Coronavirus pandemic: New Zealand 'well-placed' to ride out COVID-19 crisis - expert

New Zealand is "well-placed" to ride out the coronavirus COVID-19 outbreak, according to an expert. 

On Tuesday, Finance Minister Grant Robertson released initial details of its support package for businesses impacted by COVID-19 - worth $12.1 billion.

Reacting to the announcement, New Zealand Initiative executive director Dr Oliver Hartwich said the country was now "well-placed" to respond to the crisis.

"We're starting, still, at a relatively low number of cases confirmed," Dr Hartwich told Magic Talk's Stephen McIvor on Tuesday. 

"We're starting from a relatively low level of public debt - under 10 percent of GDP - if you're looking at European countries, take Italy for example, they have a country in lockdown and 135 percent debt."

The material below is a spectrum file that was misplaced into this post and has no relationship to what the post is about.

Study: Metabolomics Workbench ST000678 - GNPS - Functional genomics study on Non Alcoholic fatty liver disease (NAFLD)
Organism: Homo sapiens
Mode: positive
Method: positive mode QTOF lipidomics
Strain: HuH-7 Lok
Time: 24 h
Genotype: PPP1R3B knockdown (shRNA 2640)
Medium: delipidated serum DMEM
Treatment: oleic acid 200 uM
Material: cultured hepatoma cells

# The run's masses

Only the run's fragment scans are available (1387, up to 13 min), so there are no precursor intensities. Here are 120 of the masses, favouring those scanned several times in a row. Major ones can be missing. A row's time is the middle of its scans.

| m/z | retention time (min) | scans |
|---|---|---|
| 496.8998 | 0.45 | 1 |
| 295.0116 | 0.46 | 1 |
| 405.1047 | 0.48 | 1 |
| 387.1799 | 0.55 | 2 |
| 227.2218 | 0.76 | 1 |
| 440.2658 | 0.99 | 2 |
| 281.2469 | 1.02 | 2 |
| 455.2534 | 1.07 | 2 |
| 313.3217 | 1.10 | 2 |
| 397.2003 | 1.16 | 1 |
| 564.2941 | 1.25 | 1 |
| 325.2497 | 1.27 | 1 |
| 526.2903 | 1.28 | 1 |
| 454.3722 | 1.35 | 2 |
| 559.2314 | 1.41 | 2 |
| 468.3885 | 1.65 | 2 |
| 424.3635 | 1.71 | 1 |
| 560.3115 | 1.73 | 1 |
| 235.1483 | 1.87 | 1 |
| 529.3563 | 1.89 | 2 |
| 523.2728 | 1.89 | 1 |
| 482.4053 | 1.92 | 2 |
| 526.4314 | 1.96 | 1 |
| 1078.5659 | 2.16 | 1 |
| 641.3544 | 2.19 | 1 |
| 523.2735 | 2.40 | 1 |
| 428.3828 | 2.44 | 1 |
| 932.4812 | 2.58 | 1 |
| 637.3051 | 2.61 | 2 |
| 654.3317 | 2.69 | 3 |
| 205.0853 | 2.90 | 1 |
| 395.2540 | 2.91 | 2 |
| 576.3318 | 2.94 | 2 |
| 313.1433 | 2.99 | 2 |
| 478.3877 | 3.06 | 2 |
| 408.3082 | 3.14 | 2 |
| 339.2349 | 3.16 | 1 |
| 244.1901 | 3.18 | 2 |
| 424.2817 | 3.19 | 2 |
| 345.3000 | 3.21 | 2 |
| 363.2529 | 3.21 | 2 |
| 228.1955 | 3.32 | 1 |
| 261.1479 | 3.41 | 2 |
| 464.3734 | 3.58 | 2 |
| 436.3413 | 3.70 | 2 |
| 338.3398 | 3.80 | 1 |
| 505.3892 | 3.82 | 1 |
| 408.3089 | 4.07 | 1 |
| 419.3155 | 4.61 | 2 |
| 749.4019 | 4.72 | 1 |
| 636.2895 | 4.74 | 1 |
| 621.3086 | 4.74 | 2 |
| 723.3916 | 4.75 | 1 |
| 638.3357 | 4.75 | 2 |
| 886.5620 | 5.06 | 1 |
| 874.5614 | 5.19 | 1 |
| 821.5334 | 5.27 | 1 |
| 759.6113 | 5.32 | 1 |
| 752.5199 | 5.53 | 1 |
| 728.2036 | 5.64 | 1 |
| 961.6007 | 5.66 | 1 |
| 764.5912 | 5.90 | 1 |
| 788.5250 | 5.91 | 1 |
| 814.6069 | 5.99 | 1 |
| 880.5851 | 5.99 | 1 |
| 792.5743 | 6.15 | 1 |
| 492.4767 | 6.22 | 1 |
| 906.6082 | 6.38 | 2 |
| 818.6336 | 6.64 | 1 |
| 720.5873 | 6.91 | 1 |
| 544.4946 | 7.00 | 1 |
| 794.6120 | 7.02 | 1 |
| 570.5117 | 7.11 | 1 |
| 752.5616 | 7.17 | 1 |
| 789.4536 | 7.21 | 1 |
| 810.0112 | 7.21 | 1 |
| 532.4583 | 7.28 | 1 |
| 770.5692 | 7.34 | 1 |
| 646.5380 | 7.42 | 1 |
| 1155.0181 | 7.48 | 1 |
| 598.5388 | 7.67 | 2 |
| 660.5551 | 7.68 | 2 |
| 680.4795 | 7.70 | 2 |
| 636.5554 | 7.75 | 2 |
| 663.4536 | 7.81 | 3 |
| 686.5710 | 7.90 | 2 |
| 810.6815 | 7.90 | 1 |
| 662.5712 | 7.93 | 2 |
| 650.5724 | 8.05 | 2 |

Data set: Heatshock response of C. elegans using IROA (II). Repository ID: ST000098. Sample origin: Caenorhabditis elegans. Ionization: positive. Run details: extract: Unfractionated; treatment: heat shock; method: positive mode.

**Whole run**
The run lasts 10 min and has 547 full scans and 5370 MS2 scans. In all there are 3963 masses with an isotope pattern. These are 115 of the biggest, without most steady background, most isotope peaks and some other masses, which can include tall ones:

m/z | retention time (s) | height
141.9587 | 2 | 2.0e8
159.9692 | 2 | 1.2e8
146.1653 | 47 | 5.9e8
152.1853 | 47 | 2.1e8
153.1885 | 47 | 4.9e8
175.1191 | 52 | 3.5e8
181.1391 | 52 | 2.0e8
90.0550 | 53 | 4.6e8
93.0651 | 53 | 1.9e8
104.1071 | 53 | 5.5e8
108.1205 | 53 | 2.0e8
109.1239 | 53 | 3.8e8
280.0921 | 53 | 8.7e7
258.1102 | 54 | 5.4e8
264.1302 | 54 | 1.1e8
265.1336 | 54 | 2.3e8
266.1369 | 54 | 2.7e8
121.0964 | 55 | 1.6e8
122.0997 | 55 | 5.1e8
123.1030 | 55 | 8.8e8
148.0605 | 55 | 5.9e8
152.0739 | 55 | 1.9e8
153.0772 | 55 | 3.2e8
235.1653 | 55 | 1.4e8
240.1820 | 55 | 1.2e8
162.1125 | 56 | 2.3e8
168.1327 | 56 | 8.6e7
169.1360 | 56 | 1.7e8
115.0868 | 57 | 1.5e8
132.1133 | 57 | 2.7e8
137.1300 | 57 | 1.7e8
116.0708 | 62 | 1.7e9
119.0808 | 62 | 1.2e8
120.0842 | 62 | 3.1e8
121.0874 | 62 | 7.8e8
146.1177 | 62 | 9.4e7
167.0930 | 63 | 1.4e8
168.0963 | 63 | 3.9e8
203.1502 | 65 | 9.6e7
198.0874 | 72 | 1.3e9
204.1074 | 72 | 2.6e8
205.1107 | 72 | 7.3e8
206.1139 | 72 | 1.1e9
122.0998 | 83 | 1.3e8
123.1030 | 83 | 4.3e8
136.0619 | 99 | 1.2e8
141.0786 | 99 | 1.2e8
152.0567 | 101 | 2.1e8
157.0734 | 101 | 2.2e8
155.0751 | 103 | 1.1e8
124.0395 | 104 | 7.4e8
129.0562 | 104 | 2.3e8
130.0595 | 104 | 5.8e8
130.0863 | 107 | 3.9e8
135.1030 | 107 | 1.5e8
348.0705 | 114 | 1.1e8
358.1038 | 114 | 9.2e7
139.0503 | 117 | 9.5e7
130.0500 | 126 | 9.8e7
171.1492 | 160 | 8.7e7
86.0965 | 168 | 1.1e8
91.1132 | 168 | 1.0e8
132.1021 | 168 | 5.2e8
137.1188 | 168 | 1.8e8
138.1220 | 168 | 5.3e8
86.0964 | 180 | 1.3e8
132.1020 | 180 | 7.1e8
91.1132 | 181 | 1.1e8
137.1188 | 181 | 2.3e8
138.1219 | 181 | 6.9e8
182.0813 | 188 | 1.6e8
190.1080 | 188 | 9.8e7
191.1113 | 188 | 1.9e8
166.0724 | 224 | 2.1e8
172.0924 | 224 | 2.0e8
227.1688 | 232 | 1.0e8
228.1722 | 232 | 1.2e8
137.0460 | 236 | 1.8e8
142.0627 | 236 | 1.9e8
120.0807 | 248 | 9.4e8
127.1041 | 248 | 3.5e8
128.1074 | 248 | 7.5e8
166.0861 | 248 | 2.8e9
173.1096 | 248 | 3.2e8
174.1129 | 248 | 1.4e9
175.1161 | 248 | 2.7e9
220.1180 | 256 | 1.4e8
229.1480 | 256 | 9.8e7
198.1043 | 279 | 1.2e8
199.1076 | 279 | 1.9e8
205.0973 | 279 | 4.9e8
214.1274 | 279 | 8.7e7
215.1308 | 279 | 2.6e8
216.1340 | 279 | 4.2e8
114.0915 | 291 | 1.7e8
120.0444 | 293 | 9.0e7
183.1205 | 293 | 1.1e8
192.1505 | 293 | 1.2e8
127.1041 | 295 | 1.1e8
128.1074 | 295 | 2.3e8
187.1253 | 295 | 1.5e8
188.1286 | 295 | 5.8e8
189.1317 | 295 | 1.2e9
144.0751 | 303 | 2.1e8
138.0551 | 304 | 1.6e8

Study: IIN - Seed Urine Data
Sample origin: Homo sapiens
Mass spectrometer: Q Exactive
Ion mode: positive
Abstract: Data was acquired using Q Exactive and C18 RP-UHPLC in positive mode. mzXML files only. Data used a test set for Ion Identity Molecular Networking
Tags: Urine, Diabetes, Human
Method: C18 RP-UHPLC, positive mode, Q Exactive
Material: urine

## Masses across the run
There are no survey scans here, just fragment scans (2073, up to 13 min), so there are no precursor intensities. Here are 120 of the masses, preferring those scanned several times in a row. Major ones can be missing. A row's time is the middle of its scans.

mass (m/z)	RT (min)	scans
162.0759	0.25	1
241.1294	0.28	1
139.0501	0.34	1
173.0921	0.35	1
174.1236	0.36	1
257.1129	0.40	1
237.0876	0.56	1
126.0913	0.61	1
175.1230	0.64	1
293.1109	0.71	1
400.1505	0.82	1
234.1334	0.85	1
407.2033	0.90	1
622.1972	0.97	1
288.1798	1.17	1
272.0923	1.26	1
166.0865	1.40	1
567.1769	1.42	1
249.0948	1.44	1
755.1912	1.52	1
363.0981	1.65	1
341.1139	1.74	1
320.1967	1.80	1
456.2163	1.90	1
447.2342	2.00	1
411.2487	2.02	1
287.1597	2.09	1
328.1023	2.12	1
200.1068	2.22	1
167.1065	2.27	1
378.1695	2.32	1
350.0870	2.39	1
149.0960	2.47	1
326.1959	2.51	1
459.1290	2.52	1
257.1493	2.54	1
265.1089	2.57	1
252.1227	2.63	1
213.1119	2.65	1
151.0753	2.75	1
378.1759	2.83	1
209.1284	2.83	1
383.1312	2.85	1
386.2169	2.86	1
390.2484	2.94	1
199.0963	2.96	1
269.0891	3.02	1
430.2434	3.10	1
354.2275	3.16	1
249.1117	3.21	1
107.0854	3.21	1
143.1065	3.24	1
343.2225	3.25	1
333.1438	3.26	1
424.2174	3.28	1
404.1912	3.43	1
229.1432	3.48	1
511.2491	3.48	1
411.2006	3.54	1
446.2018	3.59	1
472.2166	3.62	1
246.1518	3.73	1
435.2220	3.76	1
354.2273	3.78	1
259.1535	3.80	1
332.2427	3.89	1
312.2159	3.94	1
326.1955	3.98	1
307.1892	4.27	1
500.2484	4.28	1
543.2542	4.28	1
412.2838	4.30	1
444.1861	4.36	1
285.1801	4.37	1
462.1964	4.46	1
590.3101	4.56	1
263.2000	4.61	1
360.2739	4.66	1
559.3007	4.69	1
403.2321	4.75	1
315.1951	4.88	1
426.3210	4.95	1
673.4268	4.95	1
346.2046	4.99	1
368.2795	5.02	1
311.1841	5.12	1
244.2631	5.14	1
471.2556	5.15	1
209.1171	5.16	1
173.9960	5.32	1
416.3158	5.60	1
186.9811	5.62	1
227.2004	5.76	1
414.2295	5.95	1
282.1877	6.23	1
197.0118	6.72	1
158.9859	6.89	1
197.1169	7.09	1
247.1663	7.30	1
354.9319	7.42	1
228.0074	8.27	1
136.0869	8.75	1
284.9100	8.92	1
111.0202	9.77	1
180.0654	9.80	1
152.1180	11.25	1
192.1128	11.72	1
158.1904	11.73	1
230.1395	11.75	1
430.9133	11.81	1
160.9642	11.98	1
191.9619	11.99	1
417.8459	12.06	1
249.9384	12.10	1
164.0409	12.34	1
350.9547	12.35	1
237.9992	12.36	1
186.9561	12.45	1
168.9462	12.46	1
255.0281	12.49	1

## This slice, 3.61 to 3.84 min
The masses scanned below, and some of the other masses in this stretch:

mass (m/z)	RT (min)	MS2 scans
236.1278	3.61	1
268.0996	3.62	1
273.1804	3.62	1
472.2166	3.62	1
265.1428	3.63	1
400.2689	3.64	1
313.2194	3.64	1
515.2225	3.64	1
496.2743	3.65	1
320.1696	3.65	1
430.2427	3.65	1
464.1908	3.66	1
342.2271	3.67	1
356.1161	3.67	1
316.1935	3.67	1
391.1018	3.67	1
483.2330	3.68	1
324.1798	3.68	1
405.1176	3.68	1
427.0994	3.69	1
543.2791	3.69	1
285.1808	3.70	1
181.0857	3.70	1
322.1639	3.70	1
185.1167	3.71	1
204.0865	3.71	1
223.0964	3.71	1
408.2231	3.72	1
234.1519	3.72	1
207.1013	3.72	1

Robertson said on Tuesday New Zealand's package was one of the largest COVID-19 responses in the world on a per-capita basis - nearly 4 percent of the country's GDP.

Dr Hartwich said while New Zealand was well-placed, countries like Italy were in danger of going bankrupt.

"It's going to be incredibly tough. When I look at the European Union (EU) - in particular when I look at Italy - it brings back memories of the debt crisis.

"Italy also has a fragile banking system on top of that - it will be really hard to bail out a country like that."

Dr Oliver Hartwich.
Dr Oliver Hartwich. Photo credit: File

On Tuesday morning (NZ time), Leaders of the EU agreed to close its external borders for 30 days. 

"I have my doubts whether the construction of the Euro [currency] for example is sustainable after the crisis," Dr Hartwich told Magic Talk. "I think we are at risk of seeing a mighty financial crash in Europe," he added.

The stock exchange, meanwhile, will "swing widely" in each direction, Dr Hartwich said.

"We'll just have to see how the next few weeks play out - if Europe doesn't get the problem under control," he said. "If the measures are not enough that they're currently taking in European countries, then I think it is likely we will see a further slide in European stock markets."